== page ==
Powerful sequel to The Girl with the Dragon Tattoo, August 21, 2010
    By 
    Steven A. Peterson (Hershey, PA (Born in Kewanee, IL)) –
    (VINE VOICE)
      
    (TOP 500 REVIEWER)
      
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    This review is from: The Girl Who Played with Fire (DVD)

    This is the second movie out of the Millennium Trilogy. Middle movies often have difficulties, since they end “in media res.” That, of course, describes the second of the three works on Stieg Larsson’s trilogy. However, this movie is still quite effective on its own merits.

    For one thing, the character of Lisbeth Salander has been developed. And she is the focal point of this movie. Noomi Rapace continues her splendid acting in the role. She is not as tiny as the character described in the book (four feet eleven inches tall and about ninety pounds), but she seems to me to capture the character of Salander. She is coldly efficient when taking on people whom she deems “bad” or not leaving her in peace or men who hate women. That is exemplified here in her treatment of one of the “johns” who had been identified by a team–Dag and Mia (boyfriend-girlfriend)–who were in their separate ways examining sex trafficking in Sweden. And of her sanguinary meeting with the two bikers of Sweden’s Hell’s Angels “wannabes.”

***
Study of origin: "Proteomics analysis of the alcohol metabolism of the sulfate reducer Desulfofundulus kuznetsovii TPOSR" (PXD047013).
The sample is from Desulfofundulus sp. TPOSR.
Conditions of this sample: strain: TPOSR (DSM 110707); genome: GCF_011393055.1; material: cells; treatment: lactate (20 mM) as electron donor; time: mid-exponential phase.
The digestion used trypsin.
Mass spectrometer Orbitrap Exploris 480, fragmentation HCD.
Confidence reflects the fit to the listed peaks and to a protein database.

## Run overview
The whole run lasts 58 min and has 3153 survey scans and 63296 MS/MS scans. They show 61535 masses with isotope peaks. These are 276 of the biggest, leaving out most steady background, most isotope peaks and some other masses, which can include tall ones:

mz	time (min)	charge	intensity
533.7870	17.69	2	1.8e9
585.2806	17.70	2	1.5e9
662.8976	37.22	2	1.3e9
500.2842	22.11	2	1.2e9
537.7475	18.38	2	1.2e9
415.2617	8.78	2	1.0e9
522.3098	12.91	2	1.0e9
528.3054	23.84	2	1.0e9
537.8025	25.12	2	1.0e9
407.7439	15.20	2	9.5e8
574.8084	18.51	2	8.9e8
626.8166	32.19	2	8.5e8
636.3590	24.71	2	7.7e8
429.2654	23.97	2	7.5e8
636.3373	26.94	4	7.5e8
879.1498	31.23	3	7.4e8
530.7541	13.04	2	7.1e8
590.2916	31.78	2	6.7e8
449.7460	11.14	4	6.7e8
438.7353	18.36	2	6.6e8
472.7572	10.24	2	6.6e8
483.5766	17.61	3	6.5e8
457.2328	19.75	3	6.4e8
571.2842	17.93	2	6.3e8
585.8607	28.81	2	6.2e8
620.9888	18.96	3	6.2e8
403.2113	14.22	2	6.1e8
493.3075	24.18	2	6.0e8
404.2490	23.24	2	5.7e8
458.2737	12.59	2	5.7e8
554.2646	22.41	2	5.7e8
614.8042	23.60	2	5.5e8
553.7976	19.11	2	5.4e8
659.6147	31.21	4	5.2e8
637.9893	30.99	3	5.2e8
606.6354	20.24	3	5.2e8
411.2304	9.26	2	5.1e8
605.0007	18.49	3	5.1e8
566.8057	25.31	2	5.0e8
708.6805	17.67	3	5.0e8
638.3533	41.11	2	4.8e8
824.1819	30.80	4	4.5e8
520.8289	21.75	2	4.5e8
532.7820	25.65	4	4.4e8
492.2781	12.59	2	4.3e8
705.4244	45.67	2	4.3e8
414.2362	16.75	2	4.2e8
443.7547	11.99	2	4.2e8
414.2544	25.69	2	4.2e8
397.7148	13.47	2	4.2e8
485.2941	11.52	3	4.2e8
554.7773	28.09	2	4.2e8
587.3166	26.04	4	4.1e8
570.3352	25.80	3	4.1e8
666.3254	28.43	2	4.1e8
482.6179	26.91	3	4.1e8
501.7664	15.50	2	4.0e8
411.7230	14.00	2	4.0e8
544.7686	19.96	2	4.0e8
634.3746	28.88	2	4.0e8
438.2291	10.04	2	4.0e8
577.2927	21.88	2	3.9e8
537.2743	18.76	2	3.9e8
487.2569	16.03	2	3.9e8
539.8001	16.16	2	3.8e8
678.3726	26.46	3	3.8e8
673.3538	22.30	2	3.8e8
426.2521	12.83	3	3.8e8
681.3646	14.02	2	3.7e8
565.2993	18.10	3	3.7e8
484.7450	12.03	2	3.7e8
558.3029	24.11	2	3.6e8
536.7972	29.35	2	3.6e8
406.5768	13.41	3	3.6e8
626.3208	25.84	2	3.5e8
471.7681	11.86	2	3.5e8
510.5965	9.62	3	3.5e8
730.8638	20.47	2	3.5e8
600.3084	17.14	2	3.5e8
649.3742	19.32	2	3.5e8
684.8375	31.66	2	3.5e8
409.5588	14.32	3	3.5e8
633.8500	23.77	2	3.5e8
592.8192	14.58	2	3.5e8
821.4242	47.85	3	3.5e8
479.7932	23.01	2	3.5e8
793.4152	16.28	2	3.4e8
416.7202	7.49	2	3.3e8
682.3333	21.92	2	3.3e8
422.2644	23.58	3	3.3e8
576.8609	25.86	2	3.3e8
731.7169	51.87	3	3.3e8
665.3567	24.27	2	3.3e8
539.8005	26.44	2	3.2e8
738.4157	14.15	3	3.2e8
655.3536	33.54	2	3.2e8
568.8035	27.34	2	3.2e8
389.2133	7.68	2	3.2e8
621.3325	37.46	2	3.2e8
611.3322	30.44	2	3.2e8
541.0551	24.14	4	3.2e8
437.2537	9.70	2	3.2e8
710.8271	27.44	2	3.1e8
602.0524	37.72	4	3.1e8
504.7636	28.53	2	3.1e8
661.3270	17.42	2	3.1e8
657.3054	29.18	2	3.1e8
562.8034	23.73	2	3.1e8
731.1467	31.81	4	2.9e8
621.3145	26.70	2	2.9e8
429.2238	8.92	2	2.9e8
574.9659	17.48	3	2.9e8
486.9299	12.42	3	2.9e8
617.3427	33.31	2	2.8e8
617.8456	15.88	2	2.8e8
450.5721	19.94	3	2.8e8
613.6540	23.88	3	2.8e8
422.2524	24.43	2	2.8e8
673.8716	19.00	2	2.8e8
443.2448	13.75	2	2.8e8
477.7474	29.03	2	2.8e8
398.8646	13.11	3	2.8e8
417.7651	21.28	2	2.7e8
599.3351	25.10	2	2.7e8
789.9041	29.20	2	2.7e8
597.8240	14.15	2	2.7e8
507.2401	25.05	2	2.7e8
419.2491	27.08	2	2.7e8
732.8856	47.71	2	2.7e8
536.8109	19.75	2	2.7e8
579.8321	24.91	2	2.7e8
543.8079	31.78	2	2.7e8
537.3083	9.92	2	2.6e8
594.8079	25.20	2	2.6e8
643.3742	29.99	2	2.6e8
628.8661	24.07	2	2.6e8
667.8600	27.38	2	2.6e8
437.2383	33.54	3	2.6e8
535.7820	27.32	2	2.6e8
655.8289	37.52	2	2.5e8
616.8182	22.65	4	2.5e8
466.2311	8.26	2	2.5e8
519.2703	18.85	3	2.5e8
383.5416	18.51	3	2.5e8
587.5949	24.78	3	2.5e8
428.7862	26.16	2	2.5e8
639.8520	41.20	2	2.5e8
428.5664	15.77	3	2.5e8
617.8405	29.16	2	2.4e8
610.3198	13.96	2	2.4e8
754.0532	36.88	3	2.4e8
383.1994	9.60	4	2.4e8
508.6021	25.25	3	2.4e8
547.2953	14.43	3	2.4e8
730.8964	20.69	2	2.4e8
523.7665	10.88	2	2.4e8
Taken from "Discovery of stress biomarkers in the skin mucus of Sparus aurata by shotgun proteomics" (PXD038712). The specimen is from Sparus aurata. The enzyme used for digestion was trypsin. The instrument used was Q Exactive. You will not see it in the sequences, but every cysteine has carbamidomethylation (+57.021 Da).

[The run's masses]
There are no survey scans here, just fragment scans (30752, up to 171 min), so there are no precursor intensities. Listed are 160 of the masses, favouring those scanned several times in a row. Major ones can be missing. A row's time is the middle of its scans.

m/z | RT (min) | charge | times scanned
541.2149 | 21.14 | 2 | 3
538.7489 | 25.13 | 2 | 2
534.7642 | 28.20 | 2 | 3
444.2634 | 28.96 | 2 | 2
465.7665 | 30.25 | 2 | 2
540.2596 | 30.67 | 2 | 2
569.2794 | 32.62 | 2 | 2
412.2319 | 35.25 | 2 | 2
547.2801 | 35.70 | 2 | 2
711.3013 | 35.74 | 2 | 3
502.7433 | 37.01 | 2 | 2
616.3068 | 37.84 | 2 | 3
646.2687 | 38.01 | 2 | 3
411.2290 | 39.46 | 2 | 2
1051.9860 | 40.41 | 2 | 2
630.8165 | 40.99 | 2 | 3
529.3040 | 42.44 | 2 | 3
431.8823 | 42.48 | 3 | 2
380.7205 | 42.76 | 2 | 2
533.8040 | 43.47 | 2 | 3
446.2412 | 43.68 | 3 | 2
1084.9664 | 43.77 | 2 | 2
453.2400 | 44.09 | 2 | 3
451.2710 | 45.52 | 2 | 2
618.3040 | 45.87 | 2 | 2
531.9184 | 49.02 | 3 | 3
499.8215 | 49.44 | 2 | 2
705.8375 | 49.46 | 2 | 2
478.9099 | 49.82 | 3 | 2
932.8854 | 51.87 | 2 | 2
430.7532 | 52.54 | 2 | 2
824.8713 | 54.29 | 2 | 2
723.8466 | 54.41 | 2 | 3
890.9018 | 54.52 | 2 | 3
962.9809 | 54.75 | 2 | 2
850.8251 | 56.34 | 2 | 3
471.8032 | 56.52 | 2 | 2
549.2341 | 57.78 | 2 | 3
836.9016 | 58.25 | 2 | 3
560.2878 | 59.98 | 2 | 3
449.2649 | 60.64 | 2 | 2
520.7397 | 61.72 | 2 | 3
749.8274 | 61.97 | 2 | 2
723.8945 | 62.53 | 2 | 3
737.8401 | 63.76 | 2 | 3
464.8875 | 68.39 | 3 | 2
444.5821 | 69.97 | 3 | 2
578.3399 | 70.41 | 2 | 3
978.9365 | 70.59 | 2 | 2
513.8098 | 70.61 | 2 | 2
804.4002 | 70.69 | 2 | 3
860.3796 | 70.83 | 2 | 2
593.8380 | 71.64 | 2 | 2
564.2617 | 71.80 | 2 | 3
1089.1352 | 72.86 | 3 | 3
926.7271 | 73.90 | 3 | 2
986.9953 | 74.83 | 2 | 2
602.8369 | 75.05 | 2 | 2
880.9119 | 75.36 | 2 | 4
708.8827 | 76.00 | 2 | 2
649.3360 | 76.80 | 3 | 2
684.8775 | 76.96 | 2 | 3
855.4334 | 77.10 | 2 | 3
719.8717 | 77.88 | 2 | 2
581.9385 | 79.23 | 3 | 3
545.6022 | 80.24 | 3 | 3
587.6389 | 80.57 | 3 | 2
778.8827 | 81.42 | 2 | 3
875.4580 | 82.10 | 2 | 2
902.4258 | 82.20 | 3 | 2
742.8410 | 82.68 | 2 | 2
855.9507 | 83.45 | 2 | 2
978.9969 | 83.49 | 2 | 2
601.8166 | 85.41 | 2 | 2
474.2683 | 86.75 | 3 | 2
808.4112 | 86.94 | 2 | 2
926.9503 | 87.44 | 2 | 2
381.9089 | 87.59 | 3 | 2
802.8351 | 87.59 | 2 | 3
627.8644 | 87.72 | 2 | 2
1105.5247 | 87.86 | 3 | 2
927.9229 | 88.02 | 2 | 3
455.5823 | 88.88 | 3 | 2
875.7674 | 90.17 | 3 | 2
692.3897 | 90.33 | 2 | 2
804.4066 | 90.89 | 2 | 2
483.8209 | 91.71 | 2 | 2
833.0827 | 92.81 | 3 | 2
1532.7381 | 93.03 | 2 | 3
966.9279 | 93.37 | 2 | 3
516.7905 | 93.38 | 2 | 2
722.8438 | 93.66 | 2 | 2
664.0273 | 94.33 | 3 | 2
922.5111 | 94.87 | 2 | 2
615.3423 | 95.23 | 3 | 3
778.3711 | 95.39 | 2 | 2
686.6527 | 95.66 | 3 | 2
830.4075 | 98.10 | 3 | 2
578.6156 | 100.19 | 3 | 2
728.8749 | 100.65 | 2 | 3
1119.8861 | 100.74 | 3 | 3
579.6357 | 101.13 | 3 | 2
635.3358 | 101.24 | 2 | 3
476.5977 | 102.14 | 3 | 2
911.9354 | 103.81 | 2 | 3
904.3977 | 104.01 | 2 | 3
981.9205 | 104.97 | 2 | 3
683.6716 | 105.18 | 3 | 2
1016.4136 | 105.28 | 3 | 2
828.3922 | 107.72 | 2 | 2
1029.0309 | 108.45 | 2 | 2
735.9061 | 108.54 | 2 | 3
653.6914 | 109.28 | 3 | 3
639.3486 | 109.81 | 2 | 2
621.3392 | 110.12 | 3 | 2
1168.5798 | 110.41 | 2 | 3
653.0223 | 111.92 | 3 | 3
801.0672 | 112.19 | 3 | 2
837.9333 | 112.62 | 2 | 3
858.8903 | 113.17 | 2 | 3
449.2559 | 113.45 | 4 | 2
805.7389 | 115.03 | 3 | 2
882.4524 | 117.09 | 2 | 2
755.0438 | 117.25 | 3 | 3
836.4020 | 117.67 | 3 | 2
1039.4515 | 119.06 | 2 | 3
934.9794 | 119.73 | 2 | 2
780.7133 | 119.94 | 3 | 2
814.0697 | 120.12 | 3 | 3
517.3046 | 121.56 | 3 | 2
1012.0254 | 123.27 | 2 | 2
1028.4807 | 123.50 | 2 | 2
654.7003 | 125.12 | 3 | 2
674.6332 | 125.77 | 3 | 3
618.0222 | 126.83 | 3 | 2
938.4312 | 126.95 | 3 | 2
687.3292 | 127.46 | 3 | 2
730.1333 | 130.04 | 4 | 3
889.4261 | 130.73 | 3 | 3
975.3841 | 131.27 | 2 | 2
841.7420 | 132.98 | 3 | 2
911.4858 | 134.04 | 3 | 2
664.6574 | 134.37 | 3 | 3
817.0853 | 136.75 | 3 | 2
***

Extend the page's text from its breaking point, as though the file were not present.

The story itself focuses on the murder of Dag and Mia–and of lawyer Bjurman, who was Salander’s “guardian.” She had been deemed incompetent many years before and was still caught in the system. When her former guardian, Palmgren, was felled by a stroke, Bjurman took over. He was hardly an impartial overseer. In the first movie, Salander had “neutralized” Bjurman. She had a powerful motive to kill him. Indeed, in the end, with her fingerprints on the gun that had killed all three people, she became wanted as the killer.

    The book moves ahead from that premise. Her former lover and friend, Mickael Blomkvist, believes her to be innocent and sets out to try to find the real killer. They had not seen one another for a year and their communication is limited to e-mail and other indirect communication.